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RE: [computer-go] Groups, liberties, and such

1.  I don't know of one.  Many Faces keeps a sorted list of liberties and a
count of liberties for each chain.  When chains are merged, the sorted lists
are merged (one pass through both), and the count is updated during the

2. For tactical stability, 4 liberties is enough.  When I do tactical look
ahead I stop when a chain can be proven to have 4 liberties or more.  For
semeai, I calculate several liberty-related values, which are estimates of
the number of moves it takes to capture a chain with each side to move
first.  To compare liberties in a semeai you need distinguish between shared
(inside) liberties, and outside liberties, and you need to compare the
number of eyes in each group.  There is a good discussion in "The Second
Book of Go".


> -----Original Message-----
> From: computer-go-bounces@xxxxxxxxxxxxxxxxx 
> [mailto:computer-go-bounces@xxxxxxxxxxxxxxxxx] On Behalf Of Jason House
> Sent: Friday, October 14, 2005 1:09 PM
> To: computer-go
> Subject: [computer-go] Groups, liberties, and such
> Here's my main questions, but below them I've tried to give a lot of 
> background for those who are interested.
> Questions
> ----------
> 1. When connecting two stone chains is there any way to calculate the 
> new chain's liberties without iterating over all the stones?  
> While not 
> simple, tracking a chain's identifier can be done in O(1) and I'm 
> looking for a comparably efficient solution if it exists.
> 2. When is an approximate number of liberties sufficient?  
> Semai's are a 
> common case for tracking a larger number of liberties, but in many 
> cases, a pure liberty count is insufficient anyway.
> 3. Besides liberties dropping to zero or possibly a group having less 
> than N liberties (as a warning sign), what other ways do real 
> bots/people count liberties?
> Background
> -----------
> I've tried to make updates from placing a new stone on the 
> board be an 
> incremental, O(1) change wherever possible.  I'm trying to 
> keep this up 
> but some information tracking is tough to do in O(1)
> Group Identifiers
> ------------------
>    I've shied away from storing an explicit group number of 
> individual 
> stones on the board.  When placing a stone that connects two 
> groups, the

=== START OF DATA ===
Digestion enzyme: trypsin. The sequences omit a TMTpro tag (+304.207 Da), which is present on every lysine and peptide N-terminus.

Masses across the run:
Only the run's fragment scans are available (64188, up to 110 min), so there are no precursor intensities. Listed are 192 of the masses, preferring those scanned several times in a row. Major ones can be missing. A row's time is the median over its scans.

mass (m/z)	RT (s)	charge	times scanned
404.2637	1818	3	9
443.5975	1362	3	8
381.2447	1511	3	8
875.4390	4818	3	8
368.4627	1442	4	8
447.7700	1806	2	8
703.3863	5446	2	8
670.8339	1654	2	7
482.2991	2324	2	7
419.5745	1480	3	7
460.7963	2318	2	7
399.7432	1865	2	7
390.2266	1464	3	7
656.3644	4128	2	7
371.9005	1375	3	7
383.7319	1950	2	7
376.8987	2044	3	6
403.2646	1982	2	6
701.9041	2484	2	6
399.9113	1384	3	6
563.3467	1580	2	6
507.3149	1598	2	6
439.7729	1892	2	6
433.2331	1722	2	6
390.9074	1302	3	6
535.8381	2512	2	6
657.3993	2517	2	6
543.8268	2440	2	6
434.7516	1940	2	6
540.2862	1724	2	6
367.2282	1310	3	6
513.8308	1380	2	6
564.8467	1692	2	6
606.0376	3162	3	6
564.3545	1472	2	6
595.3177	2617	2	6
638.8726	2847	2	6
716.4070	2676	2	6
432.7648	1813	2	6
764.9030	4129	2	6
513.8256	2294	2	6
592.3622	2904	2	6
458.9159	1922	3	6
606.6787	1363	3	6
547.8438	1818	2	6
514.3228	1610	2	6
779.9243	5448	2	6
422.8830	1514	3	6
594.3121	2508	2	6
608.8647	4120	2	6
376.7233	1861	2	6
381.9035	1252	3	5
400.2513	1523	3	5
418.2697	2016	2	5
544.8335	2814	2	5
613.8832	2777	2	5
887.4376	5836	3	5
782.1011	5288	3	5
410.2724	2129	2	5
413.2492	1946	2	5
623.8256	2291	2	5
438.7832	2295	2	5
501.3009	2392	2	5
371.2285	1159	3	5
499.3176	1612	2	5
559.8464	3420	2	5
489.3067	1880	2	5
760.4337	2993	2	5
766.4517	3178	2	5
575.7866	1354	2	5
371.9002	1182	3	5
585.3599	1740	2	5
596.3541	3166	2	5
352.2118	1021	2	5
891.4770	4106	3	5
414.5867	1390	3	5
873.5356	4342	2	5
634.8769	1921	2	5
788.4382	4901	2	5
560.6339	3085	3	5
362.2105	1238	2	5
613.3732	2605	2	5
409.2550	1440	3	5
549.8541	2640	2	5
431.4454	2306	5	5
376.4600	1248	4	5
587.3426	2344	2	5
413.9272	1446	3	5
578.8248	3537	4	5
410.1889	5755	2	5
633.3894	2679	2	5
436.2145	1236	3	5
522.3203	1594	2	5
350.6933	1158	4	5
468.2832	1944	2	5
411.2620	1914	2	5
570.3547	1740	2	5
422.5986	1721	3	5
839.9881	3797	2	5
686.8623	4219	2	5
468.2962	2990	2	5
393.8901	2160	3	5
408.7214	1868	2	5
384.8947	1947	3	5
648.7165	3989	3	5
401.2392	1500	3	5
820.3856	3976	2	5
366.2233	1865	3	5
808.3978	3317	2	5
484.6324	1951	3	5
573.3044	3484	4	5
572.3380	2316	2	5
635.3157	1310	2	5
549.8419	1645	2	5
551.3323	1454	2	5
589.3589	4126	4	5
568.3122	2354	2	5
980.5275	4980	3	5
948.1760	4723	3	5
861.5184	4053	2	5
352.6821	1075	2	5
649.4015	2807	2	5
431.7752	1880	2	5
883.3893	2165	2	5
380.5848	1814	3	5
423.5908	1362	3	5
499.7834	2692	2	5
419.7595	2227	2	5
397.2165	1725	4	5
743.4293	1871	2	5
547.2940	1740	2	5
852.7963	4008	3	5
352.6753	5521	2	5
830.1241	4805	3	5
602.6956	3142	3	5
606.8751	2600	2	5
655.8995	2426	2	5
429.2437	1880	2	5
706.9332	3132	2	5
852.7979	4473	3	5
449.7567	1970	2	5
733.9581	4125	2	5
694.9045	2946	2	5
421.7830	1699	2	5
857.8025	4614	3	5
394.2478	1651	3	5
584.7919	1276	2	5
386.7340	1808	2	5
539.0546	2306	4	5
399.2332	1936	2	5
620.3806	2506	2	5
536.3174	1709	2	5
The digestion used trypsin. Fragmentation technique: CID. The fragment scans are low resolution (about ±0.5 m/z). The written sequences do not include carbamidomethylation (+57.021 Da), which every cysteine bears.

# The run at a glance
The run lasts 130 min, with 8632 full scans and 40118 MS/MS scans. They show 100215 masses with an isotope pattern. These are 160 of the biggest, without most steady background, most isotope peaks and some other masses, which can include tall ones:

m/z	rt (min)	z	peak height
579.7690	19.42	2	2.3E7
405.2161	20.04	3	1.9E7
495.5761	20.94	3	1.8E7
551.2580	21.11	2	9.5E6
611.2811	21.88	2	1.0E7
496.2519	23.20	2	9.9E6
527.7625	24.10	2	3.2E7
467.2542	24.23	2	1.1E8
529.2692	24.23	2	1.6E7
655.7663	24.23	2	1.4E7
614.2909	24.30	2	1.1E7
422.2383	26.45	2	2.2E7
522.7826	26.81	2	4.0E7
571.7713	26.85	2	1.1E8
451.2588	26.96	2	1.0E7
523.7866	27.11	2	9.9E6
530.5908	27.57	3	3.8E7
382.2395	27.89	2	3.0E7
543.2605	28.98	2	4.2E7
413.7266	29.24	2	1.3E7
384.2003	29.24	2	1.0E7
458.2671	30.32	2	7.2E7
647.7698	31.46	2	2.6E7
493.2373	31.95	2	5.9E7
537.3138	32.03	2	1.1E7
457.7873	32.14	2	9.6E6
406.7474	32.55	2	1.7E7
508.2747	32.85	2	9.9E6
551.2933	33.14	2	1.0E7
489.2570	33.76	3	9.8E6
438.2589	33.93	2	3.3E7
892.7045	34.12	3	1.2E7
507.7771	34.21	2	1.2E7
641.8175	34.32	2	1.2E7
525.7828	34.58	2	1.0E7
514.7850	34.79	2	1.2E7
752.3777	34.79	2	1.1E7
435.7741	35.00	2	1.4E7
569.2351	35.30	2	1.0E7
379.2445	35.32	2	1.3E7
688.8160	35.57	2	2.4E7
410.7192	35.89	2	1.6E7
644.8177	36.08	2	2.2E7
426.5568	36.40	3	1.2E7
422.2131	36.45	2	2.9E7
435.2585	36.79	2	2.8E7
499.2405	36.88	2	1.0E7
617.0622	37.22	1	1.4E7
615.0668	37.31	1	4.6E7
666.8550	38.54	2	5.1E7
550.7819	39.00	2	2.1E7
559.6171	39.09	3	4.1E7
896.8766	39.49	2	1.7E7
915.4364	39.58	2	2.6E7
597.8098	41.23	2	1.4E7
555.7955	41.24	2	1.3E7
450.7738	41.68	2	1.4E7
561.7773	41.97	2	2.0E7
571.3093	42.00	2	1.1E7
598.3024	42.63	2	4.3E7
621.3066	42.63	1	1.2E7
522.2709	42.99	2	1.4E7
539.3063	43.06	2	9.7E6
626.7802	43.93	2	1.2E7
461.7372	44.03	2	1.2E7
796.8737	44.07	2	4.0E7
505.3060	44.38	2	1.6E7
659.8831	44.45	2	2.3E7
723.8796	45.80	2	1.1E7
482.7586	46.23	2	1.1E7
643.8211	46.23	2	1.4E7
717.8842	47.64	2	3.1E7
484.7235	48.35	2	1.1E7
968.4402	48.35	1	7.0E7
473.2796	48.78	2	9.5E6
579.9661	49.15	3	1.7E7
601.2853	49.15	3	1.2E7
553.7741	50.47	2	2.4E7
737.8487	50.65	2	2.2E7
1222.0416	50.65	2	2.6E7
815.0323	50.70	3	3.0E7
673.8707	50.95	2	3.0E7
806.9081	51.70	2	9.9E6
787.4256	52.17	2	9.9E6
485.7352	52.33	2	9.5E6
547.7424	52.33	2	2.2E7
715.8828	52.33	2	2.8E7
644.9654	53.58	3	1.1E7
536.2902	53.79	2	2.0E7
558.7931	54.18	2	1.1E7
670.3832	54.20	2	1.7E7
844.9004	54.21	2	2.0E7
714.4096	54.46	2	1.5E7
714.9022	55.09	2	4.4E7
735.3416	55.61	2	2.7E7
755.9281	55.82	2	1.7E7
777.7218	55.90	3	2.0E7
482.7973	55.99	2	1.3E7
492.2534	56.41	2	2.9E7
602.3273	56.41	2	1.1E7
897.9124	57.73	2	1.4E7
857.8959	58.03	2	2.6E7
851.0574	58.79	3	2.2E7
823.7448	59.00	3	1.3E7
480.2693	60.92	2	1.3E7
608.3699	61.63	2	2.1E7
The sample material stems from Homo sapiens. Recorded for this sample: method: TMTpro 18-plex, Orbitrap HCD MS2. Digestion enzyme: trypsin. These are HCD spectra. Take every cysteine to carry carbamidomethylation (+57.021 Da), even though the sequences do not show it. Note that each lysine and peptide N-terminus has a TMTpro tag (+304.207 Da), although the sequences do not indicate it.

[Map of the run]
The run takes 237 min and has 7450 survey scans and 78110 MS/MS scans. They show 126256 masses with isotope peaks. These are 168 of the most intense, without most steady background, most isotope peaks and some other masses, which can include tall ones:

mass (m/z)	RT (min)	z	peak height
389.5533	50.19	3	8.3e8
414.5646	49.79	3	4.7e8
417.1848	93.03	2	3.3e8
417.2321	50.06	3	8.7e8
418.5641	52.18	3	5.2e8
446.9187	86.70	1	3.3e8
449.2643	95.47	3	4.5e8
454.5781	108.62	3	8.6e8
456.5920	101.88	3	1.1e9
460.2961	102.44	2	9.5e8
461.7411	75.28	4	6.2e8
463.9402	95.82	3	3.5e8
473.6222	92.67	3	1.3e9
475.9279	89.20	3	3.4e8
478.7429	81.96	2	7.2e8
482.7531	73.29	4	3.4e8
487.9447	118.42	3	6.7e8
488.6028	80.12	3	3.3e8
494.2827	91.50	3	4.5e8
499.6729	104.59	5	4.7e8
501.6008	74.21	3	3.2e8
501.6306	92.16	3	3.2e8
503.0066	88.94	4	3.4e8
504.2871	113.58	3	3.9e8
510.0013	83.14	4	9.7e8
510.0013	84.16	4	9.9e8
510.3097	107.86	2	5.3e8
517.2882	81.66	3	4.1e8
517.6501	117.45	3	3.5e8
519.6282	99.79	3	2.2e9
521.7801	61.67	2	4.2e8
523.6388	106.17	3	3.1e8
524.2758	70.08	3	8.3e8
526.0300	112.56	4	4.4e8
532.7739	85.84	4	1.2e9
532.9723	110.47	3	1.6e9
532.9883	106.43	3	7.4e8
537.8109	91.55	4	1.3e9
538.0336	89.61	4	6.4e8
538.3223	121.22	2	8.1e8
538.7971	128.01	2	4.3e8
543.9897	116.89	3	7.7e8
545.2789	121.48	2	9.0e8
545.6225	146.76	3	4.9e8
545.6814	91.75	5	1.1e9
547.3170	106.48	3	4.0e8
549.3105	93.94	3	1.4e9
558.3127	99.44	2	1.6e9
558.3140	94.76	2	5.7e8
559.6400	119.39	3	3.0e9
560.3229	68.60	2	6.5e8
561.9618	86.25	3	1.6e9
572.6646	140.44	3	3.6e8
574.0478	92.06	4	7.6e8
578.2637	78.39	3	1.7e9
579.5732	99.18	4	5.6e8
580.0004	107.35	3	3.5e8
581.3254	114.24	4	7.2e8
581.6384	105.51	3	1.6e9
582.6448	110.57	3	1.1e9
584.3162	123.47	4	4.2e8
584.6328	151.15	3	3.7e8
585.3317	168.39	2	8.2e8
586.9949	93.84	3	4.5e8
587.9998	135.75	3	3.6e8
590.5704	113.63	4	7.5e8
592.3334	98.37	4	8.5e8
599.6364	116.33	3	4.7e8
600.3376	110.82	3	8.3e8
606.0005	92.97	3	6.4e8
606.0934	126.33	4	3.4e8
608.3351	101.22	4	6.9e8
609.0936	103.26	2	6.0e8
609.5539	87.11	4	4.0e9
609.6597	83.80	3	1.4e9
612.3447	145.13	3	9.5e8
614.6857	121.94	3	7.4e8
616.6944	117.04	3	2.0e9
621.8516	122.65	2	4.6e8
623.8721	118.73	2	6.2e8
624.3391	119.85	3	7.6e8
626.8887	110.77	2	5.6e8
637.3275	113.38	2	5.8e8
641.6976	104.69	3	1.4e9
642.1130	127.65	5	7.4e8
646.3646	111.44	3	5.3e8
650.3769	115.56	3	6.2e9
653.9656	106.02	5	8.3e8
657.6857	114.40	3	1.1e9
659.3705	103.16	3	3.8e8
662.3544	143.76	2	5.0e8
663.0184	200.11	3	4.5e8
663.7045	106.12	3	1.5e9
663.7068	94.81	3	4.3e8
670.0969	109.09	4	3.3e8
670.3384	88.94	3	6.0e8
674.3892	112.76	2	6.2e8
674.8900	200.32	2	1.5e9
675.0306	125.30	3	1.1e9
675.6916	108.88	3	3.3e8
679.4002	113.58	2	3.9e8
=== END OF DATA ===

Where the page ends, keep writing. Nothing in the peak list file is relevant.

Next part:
> update would be O(min(N1,N2)) where N1 and N2 are the group sizes.
>    For the actual tracking of group id's, I've settled on the 
> concept of 
> a disjoint set. Effectively, each group member has a pointer to a 
> representative member. Mergers result in some members seeing a linked 
> list to reach their head, but then collapse the linked list to allow 
> direct access.  Theoretical analysis shows operations O(1) for all 
> practical group sizes.
>    See http://en.wikipedia.org/wiki/Disjoint-set_data_structure
> Liberties
> ----------
>    So far, I have not thought of a good way to handle liberties in an 
> efficient manner.  The problem is that looking at the empty spaces 
> surrounding each individual stone, and summing up leads to an 
> incorrect 
> value.  I've started calling this incorrect value 
> pseudo-liberties.  As 
> an example, every stone in a hollow 3x3 square has 2 
> pseudo-liberties. 
> Summing up over the 8 stones results in 16 pseudo-liberties 
> instead of 
> the correct 13 liberties.  When combining two long stone chains, the 
> pseudo-liberties are easy to calculate incrementally, but I 
> have no good 
> way to incrementally track real liberties.
>    As a simple example, consider the letter H formed by 7 stones. 
> Before adding the center stone each 3 stone wall has 8 liberties, but 
> share 3 liberties with its neighbor.  While adding the center 
> stone and 
> re-examining all of its liberties would yield the proper 
> result of 12, 
> this doesn't hold in general.
>    Consider moving the connecting stone by one (forming the capital 
> letter U).  Re-examining only the liberties of the connecting stone 
> would result in 14 liberties instead of the correct 13.  Generalizing 
> the problem, there's no guarantee that chains can not come near each 
> other at different points and reduce the liberty count.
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